dji myths

Read Anti-Chinese bias. DJI is shifting gears in its PR strategy against the Trump administration’s non-stop attacks against its consumer camera drones. The company is borrowing a line from Discovery’s Mythbusters to bust five common myths against the company. 

Just be thankful the company isn’t yelling fake news. Please let that phrase go away after the election. You can read the five busted myths about DJI on the company’s blog, but the big one we always hear is China is stealing the data captured by the camera drone. Why? Taking pictures and videos of fall colors represents some sort of intelligence coup for the Chinese government. 

The amount of storage it would take to gather the data all DJI drones supposedly send back to Chinese intelligence would make every smartphone, game console, and computer harddrive prohibitively expensive. 

Besides, why gather consumer drone shots of someone’s backyard when the President of China can get told of impending Syrian missile strikes over ‘beautiful chocolate cake’ by the US President? You don’t have to be an intelligence expert to know which one has more strategic value. You just have to be literate. 

Other myths busted include the one DJI dumped drones at lower costs into the US market to drive up market share. Huh, I’m looking at my $1500 Mavic 2 Pro and wondering where my discount was. 

The company has never been the cheapest. They’ve simply been the most reliable. GoPro entered the market at a competitive price, but the Karma kept falling out of the sky. Skydio is intriguing, but can they produce at scale? The simple fact that if you want quality in an off-the-shelf camera drone, it’s DJI and then everyone else.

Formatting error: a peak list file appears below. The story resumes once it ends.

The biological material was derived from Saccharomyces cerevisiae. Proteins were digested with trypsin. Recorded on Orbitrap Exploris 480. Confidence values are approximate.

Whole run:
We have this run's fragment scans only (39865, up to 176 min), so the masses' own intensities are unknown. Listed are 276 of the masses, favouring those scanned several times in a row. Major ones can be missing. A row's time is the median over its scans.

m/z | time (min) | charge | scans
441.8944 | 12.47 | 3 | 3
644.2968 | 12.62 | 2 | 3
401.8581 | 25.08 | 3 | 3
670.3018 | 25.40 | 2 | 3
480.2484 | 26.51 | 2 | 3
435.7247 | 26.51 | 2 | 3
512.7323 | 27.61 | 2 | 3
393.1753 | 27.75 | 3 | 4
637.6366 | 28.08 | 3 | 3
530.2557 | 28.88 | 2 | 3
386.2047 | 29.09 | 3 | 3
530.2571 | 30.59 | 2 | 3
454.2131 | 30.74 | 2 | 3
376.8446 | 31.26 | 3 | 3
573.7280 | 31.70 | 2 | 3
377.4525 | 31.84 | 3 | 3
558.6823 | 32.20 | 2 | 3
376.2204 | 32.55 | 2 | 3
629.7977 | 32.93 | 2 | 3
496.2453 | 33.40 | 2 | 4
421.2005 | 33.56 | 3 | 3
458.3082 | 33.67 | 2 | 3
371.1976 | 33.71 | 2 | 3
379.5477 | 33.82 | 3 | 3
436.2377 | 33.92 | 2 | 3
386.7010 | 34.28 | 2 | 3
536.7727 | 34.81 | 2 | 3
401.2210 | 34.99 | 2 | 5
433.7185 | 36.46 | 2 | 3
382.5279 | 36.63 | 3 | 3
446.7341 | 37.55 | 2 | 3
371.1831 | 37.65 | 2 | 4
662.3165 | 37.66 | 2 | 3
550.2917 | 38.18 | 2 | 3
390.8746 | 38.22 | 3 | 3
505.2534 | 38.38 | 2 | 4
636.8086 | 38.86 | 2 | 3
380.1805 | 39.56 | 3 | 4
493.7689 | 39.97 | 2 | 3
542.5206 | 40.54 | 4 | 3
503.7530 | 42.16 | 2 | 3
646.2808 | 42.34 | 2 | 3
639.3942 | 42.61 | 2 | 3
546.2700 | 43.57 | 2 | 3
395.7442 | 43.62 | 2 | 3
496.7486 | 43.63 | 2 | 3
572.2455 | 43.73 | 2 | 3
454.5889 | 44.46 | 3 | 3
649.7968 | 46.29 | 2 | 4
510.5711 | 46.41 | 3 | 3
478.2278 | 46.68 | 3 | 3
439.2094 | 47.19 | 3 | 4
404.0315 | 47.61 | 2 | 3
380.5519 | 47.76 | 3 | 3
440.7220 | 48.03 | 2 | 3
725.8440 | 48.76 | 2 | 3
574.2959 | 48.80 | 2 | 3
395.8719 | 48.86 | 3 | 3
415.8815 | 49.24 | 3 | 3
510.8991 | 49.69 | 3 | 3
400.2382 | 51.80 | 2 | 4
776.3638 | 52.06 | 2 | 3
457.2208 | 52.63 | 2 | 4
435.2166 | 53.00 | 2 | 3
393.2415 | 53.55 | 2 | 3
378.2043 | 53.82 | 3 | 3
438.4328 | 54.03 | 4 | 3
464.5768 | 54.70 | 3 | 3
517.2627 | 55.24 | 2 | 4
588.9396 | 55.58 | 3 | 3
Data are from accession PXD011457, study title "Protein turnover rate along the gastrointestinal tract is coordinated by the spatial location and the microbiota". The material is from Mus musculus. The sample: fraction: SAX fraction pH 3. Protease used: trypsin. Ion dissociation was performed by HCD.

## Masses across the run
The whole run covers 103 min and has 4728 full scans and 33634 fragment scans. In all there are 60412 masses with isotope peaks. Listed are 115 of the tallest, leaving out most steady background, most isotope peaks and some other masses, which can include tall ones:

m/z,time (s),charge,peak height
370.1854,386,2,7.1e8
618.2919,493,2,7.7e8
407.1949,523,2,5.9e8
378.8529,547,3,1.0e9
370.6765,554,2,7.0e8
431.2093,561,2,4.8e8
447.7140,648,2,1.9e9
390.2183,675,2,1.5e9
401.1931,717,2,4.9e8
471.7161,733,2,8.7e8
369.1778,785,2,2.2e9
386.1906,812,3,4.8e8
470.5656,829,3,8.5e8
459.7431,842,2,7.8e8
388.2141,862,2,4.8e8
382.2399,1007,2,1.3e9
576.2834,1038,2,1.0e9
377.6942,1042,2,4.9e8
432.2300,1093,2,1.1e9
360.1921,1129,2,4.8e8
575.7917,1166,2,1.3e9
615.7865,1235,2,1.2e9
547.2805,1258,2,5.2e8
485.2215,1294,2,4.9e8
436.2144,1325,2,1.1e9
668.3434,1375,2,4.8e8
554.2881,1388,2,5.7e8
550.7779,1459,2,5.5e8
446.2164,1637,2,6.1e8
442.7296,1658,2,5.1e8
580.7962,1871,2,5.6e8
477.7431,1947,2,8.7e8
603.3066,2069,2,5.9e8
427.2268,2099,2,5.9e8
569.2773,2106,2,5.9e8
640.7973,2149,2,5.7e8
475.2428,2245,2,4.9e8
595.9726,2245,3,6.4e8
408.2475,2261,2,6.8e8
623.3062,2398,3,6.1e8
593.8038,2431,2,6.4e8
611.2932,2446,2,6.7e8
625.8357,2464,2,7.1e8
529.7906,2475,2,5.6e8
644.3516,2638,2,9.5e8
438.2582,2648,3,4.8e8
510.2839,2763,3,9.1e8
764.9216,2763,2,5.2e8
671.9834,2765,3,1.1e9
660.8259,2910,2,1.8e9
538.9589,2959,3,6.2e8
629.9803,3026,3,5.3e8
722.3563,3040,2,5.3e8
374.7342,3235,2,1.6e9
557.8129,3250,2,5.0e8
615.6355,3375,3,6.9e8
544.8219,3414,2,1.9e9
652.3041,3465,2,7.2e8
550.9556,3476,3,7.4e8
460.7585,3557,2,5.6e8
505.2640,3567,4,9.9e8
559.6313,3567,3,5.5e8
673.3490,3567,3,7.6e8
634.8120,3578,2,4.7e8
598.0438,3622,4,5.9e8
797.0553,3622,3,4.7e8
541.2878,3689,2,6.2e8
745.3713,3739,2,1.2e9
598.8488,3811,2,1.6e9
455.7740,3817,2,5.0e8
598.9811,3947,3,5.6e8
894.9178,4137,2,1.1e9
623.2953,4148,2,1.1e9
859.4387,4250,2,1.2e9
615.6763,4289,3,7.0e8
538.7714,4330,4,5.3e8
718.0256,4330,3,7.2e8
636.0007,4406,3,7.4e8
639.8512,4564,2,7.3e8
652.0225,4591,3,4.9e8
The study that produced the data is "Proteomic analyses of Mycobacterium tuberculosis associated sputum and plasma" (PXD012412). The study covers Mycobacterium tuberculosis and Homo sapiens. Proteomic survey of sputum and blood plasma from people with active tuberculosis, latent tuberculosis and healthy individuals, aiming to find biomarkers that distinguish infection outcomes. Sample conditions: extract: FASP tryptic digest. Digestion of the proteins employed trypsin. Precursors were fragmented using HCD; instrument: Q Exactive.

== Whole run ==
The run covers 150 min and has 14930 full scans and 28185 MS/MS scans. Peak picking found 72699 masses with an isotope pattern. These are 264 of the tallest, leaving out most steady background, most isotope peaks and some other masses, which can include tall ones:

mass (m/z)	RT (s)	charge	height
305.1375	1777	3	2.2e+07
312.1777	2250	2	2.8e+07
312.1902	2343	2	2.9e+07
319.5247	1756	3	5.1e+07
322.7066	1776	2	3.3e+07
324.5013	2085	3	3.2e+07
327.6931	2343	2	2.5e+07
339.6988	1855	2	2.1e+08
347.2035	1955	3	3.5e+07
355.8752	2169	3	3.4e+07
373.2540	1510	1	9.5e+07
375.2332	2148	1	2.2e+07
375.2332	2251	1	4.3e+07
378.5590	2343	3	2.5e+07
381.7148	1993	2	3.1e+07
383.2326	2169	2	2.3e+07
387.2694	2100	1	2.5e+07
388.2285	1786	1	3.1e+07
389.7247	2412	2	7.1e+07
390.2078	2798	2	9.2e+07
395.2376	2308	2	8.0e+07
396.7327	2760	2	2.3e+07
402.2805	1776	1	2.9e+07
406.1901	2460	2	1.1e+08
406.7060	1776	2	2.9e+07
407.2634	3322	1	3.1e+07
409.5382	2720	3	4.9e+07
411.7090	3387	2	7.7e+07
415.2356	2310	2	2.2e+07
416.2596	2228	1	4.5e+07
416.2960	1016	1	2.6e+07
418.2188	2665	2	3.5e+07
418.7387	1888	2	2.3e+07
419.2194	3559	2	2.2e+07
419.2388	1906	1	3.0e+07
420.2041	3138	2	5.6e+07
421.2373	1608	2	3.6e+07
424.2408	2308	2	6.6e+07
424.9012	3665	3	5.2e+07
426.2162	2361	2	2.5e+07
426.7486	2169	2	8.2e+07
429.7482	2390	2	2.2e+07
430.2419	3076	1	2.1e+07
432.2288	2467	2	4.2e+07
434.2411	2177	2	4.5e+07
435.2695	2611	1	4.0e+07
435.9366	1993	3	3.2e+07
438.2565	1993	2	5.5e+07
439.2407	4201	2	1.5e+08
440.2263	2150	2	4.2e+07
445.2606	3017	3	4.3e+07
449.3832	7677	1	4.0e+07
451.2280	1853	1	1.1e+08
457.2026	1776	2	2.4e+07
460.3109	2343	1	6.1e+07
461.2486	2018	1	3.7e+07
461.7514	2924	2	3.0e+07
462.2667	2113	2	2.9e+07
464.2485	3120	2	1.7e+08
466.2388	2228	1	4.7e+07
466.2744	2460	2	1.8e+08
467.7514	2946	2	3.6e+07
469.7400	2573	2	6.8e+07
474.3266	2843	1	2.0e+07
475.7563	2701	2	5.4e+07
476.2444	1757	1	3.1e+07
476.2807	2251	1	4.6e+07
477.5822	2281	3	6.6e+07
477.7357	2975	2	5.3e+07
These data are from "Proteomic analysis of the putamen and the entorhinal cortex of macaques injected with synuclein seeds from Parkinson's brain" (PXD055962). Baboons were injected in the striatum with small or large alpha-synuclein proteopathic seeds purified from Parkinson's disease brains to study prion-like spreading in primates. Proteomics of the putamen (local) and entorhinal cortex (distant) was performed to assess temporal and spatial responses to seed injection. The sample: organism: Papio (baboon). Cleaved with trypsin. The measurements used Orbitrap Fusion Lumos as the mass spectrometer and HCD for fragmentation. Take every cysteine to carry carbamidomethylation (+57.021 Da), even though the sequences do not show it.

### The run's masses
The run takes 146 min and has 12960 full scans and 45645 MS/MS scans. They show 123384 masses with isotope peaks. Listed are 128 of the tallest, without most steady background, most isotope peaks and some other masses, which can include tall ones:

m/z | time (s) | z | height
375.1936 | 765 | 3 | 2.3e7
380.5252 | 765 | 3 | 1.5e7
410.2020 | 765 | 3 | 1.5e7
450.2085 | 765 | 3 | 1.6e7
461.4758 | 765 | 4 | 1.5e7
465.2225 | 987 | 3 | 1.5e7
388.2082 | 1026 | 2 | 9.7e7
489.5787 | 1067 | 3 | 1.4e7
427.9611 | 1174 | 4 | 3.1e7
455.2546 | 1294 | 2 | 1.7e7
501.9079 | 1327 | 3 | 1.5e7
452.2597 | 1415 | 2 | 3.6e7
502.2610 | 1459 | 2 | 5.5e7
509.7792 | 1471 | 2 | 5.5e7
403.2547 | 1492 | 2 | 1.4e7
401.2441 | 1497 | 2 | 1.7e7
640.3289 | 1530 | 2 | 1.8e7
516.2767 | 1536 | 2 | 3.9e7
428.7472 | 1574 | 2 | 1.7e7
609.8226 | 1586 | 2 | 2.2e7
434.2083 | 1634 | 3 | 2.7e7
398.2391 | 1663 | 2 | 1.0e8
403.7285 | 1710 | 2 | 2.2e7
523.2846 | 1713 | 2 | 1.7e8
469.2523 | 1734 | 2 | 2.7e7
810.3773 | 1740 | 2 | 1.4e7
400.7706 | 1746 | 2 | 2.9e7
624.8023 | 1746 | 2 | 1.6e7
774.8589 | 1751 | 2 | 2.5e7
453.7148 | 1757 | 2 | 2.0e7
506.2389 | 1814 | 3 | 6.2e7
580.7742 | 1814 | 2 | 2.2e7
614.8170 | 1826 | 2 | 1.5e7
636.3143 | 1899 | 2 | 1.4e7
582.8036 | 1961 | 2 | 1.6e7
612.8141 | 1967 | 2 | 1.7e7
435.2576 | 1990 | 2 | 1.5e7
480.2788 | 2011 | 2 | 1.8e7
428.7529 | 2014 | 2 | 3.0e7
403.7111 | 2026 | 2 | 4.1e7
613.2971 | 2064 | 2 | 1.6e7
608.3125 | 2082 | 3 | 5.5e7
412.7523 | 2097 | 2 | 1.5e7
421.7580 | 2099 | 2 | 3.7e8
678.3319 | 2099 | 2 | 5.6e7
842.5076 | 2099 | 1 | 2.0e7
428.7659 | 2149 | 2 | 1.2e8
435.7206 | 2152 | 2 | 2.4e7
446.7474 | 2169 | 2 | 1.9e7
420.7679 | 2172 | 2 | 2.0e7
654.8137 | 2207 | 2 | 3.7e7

That’s not to say other companies can’t come along and dethrone them. Competition in the space would be great, and GoPro has found it with FPV drones’ rise. The GoPro shake days are long gone, and now DJI has had to counter with its action camera and FPV system. 

One myth they didn’t dispel in the company’s piece is that somehow these drones can be used to spy on people. Let me introduce you to the world of focal lengths. The best zoom lens currently on offer at DJI is the Mavic 2 Zoom. On a 35mm equivalent, that hits 48mm. That’s not remotely a telephoto lens. Your smartphone has a better reach. The idea that people use DJI consumer drones to spy on their neighbors is laughable. Your neighbor is just paranoid. We all have those types in the neighborhood. 

Overall, the tongue-in-cheek debunking of DJI myths is a welcome change. And perhaps it’s a signal we are about to see a ramped-up release schedule of camera drones. The Mavic 2 Pro needs a refresh, and I’d love to see a Phantom 5.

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